Cerebral cavernous malformations (CCMs) are vascular malformations composed of closely clustered irregular dilated capillaries. CCMs are mostly located in the brain and spinal cord and sometimes in retina and skin. CCMs can occur either as a sporadic condition or as an autosomal dominant disorder. Sporadic cases harbor only one lesion and are most often asymptomatic and are not rare. When symptomatic, a patient with a CCM may present with seizures, non-specific headaches, progressive or transient focal neurologic deficits, and/or cerebral hemorrhages. In contrast to sporadic CCMs, familial CCM (FCCMs; see this term) is a rare dominantly inherited condition with a gradual clinical course. FCCM is often symptomatic and is characterized by the presence of multiple lesions on the MRI.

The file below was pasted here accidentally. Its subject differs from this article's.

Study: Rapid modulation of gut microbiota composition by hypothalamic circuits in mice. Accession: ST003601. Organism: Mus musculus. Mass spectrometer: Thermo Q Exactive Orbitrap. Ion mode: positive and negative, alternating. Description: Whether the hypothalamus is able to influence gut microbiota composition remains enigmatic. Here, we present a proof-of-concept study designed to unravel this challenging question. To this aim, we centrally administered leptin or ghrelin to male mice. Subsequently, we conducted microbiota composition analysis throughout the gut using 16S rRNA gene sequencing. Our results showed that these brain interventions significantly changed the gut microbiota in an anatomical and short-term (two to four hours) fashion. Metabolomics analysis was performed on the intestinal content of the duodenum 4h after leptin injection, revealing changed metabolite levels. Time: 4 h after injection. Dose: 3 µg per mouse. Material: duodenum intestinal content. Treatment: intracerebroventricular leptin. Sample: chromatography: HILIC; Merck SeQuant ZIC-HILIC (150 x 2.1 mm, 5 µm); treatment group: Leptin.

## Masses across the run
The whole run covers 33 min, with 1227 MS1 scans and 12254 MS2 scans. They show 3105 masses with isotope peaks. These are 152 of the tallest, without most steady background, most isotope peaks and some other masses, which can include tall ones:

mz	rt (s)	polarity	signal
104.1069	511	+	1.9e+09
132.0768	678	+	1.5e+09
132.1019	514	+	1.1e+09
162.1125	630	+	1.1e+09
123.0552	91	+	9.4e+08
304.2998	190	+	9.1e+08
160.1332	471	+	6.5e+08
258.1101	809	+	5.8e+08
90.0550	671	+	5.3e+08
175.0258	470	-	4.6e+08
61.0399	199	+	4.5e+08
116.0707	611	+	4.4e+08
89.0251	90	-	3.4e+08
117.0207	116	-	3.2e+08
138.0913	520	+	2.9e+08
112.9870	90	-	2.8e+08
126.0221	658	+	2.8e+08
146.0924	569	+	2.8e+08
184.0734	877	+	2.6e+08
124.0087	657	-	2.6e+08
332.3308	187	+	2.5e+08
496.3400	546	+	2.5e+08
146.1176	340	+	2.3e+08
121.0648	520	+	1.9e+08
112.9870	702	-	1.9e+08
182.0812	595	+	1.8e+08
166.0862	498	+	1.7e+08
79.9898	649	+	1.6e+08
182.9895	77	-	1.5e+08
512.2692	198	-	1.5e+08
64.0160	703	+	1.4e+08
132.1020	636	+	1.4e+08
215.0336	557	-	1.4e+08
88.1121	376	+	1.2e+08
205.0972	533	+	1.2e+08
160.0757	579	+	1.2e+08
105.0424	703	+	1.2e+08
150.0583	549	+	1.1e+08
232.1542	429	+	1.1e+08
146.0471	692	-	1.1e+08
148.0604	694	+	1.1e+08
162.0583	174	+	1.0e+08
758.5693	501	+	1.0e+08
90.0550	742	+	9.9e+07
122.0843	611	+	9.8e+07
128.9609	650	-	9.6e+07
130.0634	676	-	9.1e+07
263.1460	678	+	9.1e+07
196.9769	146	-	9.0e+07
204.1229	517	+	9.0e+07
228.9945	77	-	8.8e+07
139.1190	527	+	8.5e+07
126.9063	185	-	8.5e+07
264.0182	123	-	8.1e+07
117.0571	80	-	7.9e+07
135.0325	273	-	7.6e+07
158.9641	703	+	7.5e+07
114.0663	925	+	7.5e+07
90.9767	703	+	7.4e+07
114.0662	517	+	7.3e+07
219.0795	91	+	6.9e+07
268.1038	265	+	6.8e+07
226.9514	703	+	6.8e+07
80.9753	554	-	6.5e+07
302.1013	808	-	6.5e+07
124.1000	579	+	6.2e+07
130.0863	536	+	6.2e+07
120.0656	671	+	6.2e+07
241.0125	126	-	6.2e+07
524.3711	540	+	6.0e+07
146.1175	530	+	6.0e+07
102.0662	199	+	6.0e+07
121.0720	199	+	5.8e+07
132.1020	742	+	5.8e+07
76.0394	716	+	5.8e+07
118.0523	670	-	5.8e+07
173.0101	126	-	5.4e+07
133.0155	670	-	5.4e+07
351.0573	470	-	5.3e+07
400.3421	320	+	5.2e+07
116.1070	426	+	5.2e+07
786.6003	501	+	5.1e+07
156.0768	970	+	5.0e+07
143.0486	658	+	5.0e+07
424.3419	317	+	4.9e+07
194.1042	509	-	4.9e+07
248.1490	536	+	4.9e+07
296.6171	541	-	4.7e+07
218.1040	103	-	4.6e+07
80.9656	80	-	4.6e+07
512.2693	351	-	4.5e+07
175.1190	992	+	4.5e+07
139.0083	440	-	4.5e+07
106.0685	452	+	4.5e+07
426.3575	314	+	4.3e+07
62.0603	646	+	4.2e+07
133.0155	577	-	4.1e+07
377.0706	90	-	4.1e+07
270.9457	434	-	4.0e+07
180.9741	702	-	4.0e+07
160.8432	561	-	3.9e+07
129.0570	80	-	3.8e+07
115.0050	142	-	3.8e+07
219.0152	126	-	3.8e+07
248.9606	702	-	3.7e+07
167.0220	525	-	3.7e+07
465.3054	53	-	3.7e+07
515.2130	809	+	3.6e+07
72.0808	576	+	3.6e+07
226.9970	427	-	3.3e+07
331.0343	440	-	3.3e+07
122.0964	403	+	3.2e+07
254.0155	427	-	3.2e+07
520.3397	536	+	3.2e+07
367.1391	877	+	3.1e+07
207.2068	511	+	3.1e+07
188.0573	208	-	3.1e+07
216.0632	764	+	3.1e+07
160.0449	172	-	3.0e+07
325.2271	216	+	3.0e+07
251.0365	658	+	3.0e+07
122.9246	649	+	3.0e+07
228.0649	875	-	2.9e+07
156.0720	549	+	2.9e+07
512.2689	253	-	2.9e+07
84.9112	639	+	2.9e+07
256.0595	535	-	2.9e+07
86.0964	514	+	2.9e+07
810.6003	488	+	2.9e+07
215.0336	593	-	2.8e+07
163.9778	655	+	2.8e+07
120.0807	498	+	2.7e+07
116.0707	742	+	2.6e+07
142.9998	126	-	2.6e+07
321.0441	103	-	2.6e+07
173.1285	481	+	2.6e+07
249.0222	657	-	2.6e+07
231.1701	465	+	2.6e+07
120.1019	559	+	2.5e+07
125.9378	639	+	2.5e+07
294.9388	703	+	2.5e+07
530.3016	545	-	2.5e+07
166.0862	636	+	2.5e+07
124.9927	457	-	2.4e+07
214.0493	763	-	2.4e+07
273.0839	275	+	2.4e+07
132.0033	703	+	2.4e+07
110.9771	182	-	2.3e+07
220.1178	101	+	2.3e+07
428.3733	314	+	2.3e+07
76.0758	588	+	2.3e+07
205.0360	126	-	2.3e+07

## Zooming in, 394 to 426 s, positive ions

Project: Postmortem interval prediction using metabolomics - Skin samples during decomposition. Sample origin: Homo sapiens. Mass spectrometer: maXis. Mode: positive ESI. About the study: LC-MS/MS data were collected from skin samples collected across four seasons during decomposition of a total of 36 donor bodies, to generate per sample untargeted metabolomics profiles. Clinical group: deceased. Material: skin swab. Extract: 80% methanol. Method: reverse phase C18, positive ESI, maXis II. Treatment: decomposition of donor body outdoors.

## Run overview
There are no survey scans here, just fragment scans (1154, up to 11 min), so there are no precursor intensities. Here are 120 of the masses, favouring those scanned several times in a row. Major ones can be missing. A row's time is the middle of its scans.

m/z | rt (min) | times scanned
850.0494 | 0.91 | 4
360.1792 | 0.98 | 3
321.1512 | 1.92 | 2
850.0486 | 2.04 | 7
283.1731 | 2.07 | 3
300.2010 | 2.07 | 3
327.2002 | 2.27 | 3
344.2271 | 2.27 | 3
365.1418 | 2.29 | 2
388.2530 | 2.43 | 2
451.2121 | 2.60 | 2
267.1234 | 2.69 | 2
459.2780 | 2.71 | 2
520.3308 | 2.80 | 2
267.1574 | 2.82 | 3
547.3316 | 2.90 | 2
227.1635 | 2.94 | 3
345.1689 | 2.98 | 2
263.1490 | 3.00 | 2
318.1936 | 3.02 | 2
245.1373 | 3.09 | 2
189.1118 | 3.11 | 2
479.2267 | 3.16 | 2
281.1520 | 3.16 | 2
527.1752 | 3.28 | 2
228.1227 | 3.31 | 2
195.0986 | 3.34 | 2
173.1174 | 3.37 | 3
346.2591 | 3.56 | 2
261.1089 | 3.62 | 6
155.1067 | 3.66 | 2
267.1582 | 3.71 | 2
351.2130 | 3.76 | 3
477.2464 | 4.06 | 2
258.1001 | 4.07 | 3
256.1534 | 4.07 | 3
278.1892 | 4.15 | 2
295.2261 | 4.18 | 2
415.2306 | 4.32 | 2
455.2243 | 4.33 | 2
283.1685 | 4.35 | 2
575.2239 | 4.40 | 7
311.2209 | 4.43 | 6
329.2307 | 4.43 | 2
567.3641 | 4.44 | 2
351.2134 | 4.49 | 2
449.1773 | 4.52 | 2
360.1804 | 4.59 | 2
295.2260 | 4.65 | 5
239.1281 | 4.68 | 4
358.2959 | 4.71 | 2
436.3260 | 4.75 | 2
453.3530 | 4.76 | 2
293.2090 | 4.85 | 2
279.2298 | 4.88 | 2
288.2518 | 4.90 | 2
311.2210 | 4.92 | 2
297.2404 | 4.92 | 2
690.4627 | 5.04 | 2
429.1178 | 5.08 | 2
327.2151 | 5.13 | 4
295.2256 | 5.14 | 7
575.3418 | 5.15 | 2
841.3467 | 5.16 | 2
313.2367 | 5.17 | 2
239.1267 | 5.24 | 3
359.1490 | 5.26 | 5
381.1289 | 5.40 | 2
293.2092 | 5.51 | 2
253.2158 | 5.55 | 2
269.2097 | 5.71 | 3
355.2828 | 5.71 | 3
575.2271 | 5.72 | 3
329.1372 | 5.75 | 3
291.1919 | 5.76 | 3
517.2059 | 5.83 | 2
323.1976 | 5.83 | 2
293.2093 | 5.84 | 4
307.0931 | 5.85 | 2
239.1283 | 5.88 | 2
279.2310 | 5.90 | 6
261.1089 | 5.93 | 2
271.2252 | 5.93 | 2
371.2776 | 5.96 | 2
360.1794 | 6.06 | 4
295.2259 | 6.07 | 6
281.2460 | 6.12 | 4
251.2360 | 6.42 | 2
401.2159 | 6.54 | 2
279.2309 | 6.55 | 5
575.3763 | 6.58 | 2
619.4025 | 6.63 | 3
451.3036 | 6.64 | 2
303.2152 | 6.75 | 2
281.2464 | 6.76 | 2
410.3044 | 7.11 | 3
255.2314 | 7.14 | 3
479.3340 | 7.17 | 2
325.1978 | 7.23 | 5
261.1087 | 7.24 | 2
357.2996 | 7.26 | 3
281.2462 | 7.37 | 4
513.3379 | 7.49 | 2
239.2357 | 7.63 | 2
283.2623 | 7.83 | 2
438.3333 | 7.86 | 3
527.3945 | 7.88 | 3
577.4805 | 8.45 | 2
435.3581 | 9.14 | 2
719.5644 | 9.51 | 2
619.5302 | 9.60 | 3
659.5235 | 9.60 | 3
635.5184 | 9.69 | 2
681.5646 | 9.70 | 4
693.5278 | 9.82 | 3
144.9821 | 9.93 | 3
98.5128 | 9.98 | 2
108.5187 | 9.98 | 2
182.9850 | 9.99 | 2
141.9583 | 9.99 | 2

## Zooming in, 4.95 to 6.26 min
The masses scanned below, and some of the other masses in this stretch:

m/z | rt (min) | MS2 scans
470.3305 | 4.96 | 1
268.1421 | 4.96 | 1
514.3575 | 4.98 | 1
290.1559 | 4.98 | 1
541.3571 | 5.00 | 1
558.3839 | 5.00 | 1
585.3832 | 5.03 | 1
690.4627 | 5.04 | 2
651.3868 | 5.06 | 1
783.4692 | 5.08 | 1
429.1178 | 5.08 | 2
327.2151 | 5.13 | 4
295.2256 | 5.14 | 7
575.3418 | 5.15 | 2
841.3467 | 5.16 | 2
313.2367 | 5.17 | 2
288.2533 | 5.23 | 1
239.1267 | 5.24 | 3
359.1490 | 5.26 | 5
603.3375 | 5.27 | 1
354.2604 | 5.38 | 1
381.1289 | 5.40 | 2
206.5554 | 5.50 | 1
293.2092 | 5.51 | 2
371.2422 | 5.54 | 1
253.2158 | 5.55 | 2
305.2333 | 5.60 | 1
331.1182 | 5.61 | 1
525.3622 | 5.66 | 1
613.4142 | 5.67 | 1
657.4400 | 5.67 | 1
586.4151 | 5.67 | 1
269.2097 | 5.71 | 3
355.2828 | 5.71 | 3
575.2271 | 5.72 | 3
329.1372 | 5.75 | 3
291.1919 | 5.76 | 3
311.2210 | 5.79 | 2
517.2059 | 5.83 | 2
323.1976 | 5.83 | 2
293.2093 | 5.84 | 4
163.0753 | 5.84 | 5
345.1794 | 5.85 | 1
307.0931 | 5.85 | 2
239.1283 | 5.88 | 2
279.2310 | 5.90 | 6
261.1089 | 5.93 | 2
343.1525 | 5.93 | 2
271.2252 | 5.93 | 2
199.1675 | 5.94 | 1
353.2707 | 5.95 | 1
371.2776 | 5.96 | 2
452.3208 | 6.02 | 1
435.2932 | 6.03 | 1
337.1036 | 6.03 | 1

Last update: March 2014
- Pr Elisabeth TOURNIER-LASSERVE